Turns out Brolin's character, a highway patrolman named Wade Parent (awesome), is a single dad who is having a relationship with his young daughter's teacher. Lauren is not too sure about letting the kids in on in yet, so she sneaks out the back while he gets the kids up for breakfast.

Meanwhile, in the small town of Santa Ynez, a DFH waits for a ride as he hitchhikes across the state:

His incessant horn playing(!) drives the owner of the nearby house, a crusty old guy named Amos Clements (played by R.G. Armstrong), into a fit of rage. In fact, he takes time out from beating his wife to tell the DFH to get the hell out:
...feminism has not yet come to Santa Ynez.

Anyway, he tells the kid to hit the road, and after going back inside, the DFH hears the promising sound of a car approaching. This means a ride!

Here we are treated to about a full minute of the DFH vamping for the camera, making faces and trying to be funny. He's sure the driver of the car will be a Groovy Chick, who no doubt adhere to the "Ass, Gas, or Grass" policy of 70s hitchhiking.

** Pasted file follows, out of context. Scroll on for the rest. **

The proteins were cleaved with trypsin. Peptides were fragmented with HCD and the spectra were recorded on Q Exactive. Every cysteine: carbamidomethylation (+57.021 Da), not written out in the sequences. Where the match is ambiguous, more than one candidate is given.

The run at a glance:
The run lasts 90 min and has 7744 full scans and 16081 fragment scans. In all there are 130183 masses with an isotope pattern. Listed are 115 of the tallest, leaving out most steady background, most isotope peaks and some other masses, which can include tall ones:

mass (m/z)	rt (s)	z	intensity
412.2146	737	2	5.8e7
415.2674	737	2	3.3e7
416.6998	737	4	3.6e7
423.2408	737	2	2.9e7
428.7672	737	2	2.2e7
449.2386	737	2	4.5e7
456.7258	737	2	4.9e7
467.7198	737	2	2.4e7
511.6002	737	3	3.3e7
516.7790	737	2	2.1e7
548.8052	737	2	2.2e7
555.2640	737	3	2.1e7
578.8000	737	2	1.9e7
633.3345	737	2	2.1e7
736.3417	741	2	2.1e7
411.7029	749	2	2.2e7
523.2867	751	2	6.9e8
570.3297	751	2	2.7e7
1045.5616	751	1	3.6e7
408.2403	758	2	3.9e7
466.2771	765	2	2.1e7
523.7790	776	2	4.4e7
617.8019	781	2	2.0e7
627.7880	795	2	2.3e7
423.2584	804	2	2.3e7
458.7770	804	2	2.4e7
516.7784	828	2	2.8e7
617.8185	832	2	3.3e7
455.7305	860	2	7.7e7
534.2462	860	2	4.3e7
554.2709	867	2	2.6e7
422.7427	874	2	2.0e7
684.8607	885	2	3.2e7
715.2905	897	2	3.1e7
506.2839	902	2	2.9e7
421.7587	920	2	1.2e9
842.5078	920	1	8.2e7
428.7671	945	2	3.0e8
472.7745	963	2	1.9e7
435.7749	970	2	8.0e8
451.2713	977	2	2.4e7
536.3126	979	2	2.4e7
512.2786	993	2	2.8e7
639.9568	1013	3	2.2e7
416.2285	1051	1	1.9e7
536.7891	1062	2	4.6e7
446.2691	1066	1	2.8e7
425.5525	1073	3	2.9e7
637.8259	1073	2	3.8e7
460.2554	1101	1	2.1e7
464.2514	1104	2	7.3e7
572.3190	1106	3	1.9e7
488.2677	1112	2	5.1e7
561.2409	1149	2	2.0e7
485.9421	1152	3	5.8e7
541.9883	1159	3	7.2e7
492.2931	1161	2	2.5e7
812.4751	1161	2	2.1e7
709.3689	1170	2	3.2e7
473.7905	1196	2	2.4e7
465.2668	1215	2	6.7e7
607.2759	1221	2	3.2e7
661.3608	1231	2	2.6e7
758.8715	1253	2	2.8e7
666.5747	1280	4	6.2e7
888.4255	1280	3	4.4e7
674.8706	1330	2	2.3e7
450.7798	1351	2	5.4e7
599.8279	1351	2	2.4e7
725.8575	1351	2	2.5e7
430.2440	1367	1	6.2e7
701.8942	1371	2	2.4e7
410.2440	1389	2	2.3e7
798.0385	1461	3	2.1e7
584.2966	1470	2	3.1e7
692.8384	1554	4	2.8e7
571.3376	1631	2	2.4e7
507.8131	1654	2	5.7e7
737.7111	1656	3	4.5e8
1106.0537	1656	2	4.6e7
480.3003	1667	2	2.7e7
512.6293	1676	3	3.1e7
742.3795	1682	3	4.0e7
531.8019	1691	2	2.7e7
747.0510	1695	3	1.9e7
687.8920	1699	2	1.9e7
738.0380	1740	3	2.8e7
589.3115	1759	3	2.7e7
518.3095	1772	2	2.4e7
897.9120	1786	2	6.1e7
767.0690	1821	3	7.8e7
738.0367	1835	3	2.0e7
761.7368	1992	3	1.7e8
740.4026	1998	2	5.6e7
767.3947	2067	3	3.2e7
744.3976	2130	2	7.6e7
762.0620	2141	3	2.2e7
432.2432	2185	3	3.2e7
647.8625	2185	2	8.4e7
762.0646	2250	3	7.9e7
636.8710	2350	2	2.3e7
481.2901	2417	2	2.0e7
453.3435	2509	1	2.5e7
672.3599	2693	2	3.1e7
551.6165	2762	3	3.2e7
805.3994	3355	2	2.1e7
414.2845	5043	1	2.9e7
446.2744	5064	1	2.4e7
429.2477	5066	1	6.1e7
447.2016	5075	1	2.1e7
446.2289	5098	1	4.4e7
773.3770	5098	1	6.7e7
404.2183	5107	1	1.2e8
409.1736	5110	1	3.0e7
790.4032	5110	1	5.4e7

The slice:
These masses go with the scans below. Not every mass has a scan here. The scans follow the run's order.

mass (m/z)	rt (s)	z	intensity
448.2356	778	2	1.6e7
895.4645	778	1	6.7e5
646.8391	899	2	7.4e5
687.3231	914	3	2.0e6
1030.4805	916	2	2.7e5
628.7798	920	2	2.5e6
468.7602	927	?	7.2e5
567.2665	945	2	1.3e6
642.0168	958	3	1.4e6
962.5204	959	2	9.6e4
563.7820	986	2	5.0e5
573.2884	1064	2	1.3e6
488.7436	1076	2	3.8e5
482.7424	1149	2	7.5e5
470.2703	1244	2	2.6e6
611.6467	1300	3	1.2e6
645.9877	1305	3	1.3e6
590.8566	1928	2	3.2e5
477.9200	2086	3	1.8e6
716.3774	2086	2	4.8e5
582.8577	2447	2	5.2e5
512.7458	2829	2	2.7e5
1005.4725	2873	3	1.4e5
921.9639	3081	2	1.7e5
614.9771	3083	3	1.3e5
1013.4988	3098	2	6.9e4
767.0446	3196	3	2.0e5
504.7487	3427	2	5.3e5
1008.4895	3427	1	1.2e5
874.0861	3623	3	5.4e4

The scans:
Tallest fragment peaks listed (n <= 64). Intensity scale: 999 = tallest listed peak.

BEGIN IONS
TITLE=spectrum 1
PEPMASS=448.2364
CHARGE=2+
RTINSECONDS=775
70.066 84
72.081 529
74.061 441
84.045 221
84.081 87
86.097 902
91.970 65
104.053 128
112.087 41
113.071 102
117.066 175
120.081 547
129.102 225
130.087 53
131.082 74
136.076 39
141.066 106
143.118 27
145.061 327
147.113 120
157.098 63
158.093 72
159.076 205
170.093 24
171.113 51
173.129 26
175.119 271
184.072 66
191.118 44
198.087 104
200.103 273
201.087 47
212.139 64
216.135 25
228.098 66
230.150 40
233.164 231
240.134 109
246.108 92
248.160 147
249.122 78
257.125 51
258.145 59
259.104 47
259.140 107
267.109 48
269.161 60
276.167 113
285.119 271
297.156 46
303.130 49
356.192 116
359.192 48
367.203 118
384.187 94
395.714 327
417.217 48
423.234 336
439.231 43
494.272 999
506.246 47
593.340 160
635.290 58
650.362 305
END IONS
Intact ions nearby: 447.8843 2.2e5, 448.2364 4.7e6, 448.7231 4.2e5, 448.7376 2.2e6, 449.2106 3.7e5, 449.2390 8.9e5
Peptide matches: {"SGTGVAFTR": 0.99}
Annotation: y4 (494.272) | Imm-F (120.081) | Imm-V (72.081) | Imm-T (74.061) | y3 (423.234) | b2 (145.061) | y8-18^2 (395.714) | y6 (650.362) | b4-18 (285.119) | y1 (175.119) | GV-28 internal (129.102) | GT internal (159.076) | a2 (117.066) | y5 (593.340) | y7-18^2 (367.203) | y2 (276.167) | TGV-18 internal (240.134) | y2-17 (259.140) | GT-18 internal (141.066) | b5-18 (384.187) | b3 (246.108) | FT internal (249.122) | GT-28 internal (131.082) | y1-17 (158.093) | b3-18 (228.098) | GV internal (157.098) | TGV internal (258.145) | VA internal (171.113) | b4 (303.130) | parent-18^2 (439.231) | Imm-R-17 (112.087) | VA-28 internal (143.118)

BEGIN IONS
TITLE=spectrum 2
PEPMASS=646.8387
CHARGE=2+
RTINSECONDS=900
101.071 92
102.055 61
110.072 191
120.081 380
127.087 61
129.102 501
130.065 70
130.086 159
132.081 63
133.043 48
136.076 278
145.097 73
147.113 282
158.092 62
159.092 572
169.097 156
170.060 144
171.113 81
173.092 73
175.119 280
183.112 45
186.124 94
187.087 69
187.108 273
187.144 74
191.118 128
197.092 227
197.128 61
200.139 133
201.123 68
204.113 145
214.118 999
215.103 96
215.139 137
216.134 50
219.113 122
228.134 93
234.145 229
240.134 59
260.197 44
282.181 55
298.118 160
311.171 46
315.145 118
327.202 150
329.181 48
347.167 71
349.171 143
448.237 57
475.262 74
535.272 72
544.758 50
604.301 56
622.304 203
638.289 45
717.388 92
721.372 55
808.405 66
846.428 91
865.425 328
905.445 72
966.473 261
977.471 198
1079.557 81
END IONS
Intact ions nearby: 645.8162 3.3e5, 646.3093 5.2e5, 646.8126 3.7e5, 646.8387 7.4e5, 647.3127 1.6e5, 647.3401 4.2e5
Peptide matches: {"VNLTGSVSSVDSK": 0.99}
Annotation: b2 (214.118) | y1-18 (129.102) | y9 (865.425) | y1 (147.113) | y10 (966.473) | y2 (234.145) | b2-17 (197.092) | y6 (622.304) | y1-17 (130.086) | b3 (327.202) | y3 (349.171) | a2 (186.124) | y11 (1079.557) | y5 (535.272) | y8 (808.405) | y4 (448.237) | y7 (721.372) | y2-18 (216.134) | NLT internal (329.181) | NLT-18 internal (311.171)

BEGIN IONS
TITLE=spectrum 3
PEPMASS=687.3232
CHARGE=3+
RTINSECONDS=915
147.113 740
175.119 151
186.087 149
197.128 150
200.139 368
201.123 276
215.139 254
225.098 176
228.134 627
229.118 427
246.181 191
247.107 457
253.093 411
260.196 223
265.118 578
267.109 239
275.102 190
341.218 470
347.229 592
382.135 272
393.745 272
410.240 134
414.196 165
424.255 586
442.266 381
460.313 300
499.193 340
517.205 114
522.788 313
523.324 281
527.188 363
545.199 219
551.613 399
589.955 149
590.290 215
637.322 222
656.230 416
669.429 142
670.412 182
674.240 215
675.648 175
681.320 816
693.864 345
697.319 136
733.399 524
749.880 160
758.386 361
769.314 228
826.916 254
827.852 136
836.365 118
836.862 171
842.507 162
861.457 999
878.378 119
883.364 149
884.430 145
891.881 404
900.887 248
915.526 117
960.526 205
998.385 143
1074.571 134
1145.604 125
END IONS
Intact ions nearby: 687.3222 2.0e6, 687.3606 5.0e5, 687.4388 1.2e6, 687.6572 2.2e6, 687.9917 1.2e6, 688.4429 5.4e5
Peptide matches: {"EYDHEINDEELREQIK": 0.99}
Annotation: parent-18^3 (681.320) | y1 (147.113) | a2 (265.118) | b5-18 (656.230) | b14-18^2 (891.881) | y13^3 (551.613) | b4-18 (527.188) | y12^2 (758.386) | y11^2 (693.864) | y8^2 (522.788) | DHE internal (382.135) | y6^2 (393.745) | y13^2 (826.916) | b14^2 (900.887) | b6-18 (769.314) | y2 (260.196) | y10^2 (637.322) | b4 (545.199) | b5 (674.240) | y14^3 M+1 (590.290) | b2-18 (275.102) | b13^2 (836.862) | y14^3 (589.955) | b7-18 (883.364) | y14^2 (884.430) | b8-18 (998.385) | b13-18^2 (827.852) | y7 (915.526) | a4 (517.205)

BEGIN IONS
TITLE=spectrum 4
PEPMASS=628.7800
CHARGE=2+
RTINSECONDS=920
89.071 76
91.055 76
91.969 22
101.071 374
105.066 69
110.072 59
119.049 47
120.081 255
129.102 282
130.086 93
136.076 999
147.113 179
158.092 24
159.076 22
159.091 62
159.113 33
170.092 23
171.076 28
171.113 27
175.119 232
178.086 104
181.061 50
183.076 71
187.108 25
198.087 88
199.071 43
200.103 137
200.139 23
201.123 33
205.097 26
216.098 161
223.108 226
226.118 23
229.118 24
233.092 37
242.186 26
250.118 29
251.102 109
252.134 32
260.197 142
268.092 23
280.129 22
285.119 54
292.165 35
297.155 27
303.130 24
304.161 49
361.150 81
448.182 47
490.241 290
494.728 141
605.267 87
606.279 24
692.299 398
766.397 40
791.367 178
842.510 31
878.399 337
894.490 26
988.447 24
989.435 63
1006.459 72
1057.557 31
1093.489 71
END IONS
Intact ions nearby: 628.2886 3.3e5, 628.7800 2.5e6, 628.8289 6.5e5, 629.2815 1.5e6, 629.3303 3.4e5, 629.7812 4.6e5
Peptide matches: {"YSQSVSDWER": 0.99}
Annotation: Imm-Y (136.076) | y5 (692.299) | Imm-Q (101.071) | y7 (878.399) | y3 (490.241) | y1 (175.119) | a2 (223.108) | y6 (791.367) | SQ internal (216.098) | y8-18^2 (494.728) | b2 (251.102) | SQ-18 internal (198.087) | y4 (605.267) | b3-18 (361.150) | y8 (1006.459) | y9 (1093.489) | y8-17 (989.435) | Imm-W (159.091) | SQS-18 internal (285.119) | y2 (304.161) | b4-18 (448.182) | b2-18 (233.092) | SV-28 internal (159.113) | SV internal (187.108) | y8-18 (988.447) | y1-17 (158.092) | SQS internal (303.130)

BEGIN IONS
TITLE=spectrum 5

Of course, the car is The Car, and it tries to ram right into our Young Man with a Horn!

It misses, but then the stupid kid starts trash-talking The Car, causing it to skid to a stop, back up, turn around, and plow right into him!

If that wasn't cool enough, it backs up a few times and runs over him again and again:

sg far, The Car has killed two innocent people and this guy. In my book, The Car is down -1.

Anyway, back to Wade, as he takes his kids to school--on his motorcycle, making him the coolest Dad ever:

Anyway, he then responds to a call, along with his fellow police officers Ronny Cox (Beverly Hills Cop, Robocop, probably other films with the word "Cop" in them) and John Marley, the guy who woke up with the horse's head in his bed in The Godfather!

Marley notices Mrs. Clements' bruises, which Mr. Clements doesn't take too well to:


Meanwhile, we find Lauren at her job as a schoolteacher, where we see she's pretty popular among her students:

Lauren thinks its cute, much to the consternation of the severe-looking Principal-type lady. Her flat delivery and clenched-teeth delivery suggests to me this woman was a honest-to-gosh real schoolmarm, not an actress:
sg, when was my grandmother Nan in a movie?

Anyway, Lauren and teacher friend Margie confer, and they get excited when they're respective cop boyfriends, Brolin and Cox, arrive. Margie says this is a call for celebration, since Luke has been off the bottle for two whole months!